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Hermit Thrush Photo Advice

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Old Friday 16th June 2017, 17:44   #1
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Hermit Thrush Photo Advice

I was lucky enough to have a Hermit thrush perch near me and burst into song earlier this spring. I took dozens of photos while creeping closer, and I'm looking for critique on this photo in particular. The bird was located in a dense stand of young aspen, making a clear shot difficult. Unfortunately, this resulted in a blurry branch across the foreground of the photo. This is more noticable in the horizontal crop of the photo. With this in mind, which do you prefer, horizontal of vertical? Also, can anything be done about this stray branch or do you prefer it in the photo? I have made minor adjustments in exposure and contrast, as well as resizing in order to post to the forum. Are there any other changes you would make? The photos were taken at 1/640, f/5.6, ISO 640 with my Canon T4i and 400 f/5.6L lens. Thanks for your help.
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Old Saturday 17th June 2017, 09:18   #2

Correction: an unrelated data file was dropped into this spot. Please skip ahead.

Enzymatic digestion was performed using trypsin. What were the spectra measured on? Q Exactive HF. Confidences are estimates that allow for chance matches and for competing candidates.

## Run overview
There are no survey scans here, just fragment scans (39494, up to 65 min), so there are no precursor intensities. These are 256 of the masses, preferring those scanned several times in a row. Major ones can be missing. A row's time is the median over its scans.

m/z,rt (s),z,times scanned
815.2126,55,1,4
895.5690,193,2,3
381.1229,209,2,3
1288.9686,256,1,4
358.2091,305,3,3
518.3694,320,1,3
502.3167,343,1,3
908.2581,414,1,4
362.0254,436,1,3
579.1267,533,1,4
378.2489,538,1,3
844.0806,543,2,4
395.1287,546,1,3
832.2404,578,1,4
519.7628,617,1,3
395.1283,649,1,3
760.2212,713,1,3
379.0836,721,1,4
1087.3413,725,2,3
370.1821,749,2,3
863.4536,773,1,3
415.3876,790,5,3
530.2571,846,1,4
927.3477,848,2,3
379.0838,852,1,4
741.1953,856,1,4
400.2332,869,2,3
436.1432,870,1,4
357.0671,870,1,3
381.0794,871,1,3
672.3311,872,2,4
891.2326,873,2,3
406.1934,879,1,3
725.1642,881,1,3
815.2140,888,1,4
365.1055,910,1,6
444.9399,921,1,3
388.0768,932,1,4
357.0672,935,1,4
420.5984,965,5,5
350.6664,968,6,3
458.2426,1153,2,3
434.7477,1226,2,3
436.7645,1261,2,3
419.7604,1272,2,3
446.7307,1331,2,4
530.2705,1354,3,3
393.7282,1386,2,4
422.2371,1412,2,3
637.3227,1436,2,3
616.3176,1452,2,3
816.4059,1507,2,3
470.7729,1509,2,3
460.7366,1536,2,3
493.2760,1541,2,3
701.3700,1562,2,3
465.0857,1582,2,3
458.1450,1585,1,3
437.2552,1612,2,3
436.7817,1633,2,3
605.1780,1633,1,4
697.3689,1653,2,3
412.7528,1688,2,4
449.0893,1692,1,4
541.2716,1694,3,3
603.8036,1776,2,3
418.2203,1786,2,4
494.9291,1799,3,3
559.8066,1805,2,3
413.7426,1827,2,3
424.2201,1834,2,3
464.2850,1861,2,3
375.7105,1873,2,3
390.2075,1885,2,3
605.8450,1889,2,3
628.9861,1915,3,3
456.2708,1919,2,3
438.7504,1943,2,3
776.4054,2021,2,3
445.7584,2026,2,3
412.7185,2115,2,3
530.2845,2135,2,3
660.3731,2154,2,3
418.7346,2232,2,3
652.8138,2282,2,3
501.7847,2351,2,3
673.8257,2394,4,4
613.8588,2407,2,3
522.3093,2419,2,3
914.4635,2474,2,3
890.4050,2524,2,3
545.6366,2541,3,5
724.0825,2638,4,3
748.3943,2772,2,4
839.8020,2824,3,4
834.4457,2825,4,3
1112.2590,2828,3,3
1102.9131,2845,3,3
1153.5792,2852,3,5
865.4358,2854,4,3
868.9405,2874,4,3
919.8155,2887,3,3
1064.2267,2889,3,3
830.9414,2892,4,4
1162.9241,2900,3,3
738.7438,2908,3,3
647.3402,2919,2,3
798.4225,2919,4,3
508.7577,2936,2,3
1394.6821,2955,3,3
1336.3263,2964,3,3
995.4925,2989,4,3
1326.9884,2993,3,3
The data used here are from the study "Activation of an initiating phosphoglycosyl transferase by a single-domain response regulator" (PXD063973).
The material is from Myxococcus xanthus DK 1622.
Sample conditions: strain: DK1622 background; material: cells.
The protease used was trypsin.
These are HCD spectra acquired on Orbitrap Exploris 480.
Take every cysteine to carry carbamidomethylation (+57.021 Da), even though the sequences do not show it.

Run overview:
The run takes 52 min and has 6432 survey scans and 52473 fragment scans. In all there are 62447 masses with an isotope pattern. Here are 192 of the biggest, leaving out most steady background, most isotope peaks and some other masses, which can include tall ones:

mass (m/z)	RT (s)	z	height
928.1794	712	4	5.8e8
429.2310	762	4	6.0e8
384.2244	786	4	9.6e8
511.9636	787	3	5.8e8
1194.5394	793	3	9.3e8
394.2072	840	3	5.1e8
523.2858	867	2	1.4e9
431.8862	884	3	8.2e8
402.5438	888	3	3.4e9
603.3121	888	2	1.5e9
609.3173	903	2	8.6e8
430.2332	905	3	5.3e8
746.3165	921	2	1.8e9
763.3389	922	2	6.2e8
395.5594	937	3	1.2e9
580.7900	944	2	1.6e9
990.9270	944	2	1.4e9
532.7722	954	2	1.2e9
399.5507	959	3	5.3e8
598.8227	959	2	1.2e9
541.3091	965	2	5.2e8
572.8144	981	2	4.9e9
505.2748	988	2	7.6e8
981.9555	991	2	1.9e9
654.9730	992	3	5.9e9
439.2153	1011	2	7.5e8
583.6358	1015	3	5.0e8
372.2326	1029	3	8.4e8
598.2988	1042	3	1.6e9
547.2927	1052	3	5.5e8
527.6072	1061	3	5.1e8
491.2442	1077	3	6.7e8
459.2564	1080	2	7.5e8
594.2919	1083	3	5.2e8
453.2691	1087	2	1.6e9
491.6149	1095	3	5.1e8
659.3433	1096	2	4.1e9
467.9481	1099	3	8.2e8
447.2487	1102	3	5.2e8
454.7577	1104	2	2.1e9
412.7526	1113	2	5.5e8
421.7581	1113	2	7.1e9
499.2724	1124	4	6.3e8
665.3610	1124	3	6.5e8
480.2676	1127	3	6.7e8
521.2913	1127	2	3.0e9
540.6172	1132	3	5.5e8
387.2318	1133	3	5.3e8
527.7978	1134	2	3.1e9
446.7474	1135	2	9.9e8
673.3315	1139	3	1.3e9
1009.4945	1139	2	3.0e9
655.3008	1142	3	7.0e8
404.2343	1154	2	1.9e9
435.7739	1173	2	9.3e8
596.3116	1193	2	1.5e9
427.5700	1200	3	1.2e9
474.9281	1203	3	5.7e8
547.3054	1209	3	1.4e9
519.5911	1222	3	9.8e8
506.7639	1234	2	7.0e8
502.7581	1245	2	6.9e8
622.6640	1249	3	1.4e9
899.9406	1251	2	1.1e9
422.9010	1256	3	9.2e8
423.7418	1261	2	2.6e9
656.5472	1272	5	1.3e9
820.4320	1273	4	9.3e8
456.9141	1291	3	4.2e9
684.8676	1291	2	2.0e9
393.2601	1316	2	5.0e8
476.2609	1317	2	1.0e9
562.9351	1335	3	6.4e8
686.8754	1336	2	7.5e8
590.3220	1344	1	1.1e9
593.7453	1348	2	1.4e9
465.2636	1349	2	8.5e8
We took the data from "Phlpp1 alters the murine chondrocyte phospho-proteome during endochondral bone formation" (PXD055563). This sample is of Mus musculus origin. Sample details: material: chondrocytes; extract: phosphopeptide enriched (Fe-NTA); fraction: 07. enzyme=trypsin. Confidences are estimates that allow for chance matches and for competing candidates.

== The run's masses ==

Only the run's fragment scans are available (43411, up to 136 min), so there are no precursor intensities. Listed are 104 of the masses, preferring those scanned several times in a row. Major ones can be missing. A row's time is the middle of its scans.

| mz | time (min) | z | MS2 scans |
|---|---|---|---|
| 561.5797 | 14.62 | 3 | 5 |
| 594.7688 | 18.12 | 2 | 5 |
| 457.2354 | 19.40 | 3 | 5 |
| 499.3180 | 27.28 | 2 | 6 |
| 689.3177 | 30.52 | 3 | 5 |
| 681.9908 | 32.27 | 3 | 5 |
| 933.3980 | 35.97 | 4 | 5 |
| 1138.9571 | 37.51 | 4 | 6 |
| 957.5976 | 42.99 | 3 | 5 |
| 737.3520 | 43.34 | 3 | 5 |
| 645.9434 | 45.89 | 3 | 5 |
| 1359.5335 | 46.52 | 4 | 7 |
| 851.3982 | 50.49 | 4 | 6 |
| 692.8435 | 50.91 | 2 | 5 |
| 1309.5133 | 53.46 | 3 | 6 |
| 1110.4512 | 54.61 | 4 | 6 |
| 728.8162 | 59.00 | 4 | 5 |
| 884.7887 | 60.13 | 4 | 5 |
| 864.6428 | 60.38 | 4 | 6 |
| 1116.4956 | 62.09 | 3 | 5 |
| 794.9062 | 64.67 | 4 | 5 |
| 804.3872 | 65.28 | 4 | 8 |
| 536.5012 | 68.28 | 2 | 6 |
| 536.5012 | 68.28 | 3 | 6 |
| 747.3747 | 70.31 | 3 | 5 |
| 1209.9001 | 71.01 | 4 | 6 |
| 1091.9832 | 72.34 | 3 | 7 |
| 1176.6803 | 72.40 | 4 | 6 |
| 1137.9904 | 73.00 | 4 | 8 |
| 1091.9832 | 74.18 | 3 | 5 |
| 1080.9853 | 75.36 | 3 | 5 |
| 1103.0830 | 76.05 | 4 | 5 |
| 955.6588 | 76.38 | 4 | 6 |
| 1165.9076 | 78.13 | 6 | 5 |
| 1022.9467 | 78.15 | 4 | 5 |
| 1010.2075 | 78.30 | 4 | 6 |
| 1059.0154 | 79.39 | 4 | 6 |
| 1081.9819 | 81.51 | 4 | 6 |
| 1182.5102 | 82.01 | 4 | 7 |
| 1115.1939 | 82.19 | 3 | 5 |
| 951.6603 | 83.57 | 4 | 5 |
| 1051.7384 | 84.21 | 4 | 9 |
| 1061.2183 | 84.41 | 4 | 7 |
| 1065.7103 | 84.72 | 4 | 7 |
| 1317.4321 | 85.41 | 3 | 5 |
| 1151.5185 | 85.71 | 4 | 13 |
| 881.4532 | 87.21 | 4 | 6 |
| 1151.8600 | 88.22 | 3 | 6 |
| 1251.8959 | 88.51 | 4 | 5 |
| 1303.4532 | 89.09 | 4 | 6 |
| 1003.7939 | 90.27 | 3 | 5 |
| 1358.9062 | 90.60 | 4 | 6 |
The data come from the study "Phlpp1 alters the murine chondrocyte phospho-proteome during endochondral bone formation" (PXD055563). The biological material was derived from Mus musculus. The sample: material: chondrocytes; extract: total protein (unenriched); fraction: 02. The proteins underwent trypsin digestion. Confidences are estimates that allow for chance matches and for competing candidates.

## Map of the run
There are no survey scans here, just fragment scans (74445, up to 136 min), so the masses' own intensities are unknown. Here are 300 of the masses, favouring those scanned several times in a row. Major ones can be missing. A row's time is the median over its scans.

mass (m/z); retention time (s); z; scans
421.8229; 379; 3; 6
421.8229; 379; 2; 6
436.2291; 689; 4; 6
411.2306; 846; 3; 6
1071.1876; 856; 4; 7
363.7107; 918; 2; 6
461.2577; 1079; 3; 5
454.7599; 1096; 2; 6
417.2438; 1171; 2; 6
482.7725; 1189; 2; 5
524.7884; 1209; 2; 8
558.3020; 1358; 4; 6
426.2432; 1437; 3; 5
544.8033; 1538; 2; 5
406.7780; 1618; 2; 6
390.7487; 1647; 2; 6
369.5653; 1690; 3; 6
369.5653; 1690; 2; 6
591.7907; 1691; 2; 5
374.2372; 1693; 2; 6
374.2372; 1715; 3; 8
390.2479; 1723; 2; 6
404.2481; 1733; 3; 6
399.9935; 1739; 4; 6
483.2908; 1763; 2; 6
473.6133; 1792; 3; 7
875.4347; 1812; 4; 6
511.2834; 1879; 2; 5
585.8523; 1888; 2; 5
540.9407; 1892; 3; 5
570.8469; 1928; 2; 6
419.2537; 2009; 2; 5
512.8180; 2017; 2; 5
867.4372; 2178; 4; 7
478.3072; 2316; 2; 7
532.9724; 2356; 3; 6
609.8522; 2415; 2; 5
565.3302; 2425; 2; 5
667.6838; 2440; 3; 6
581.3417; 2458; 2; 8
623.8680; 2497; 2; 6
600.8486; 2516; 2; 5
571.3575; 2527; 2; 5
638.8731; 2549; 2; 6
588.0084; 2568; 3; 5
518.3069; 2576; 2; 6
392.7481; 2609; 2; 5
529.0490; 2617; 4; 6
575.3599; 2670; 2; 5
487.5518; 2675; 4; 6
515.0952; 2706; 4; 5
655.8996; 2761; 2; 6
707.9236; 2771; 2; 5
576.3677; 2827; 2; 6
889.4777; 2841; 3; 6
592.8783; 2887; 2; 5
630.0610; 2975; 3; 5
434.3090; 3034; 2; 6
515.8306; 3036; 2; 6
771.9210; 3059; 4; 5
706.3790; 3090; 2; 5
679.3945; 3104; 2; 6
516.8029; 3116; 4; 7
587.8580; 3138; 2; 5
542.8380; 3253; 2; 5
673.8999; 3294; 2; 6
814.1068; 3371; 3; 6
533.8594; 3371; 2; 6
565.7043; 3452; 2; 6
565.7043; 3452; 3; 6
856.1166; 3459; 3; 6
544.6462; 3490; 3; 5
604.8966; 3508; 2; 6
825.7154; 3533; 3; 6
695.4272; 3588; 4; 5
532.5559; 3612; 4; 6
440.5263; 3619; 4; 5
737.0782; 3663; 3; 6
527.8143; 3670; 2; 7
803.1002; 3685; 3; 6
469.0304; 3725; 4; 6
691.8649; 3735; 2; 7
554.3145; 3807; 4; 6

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Difficult to critique an image like this, as it's a bird singing in it's natural habitat - there's little you can do about twigs and other obstructions. It looks like you've lost some detail on the bird due to noise reduction, and the lighting isn't ideal; it's still a nice image of a good bird singing... sometimes that's the best you'll ever get.

I've done a quick edit to show what you could do if you wanted to spend time on the image, although I'd probably see if I could get some more detail on the bird - maybe less noise reduction on the RAW file before doing anything else. The problem is, where do you stop? Do you clone out the twig behind the bird too? How about the flower above the bird's head?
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Old Saturday 17th June 2017, 10:44   #3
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In terms of purely composition I prefer the horizontal image, but once one opens it up to see the detail I think the vertical one works better. Again, from the point of view of composition I'd prefer the bird to be further to the left, but that would give us more of the stupid twig, so I think you've found a good compromise (I've been there!).

I do think that there are quite a few positives: The light is beautiful and the bird is doing something that conveys more than a picture of a bird, but an aspect of the nature of the bird. I agree with Chris that one would like to have more feather detail in particular on the bird's head if that is possible from the original, and that removing the twig certainly improves the photo. Because the eye is drawn to the bird I don't think you have to worry much about the unknowing viewer picking up any remnants of the removed object.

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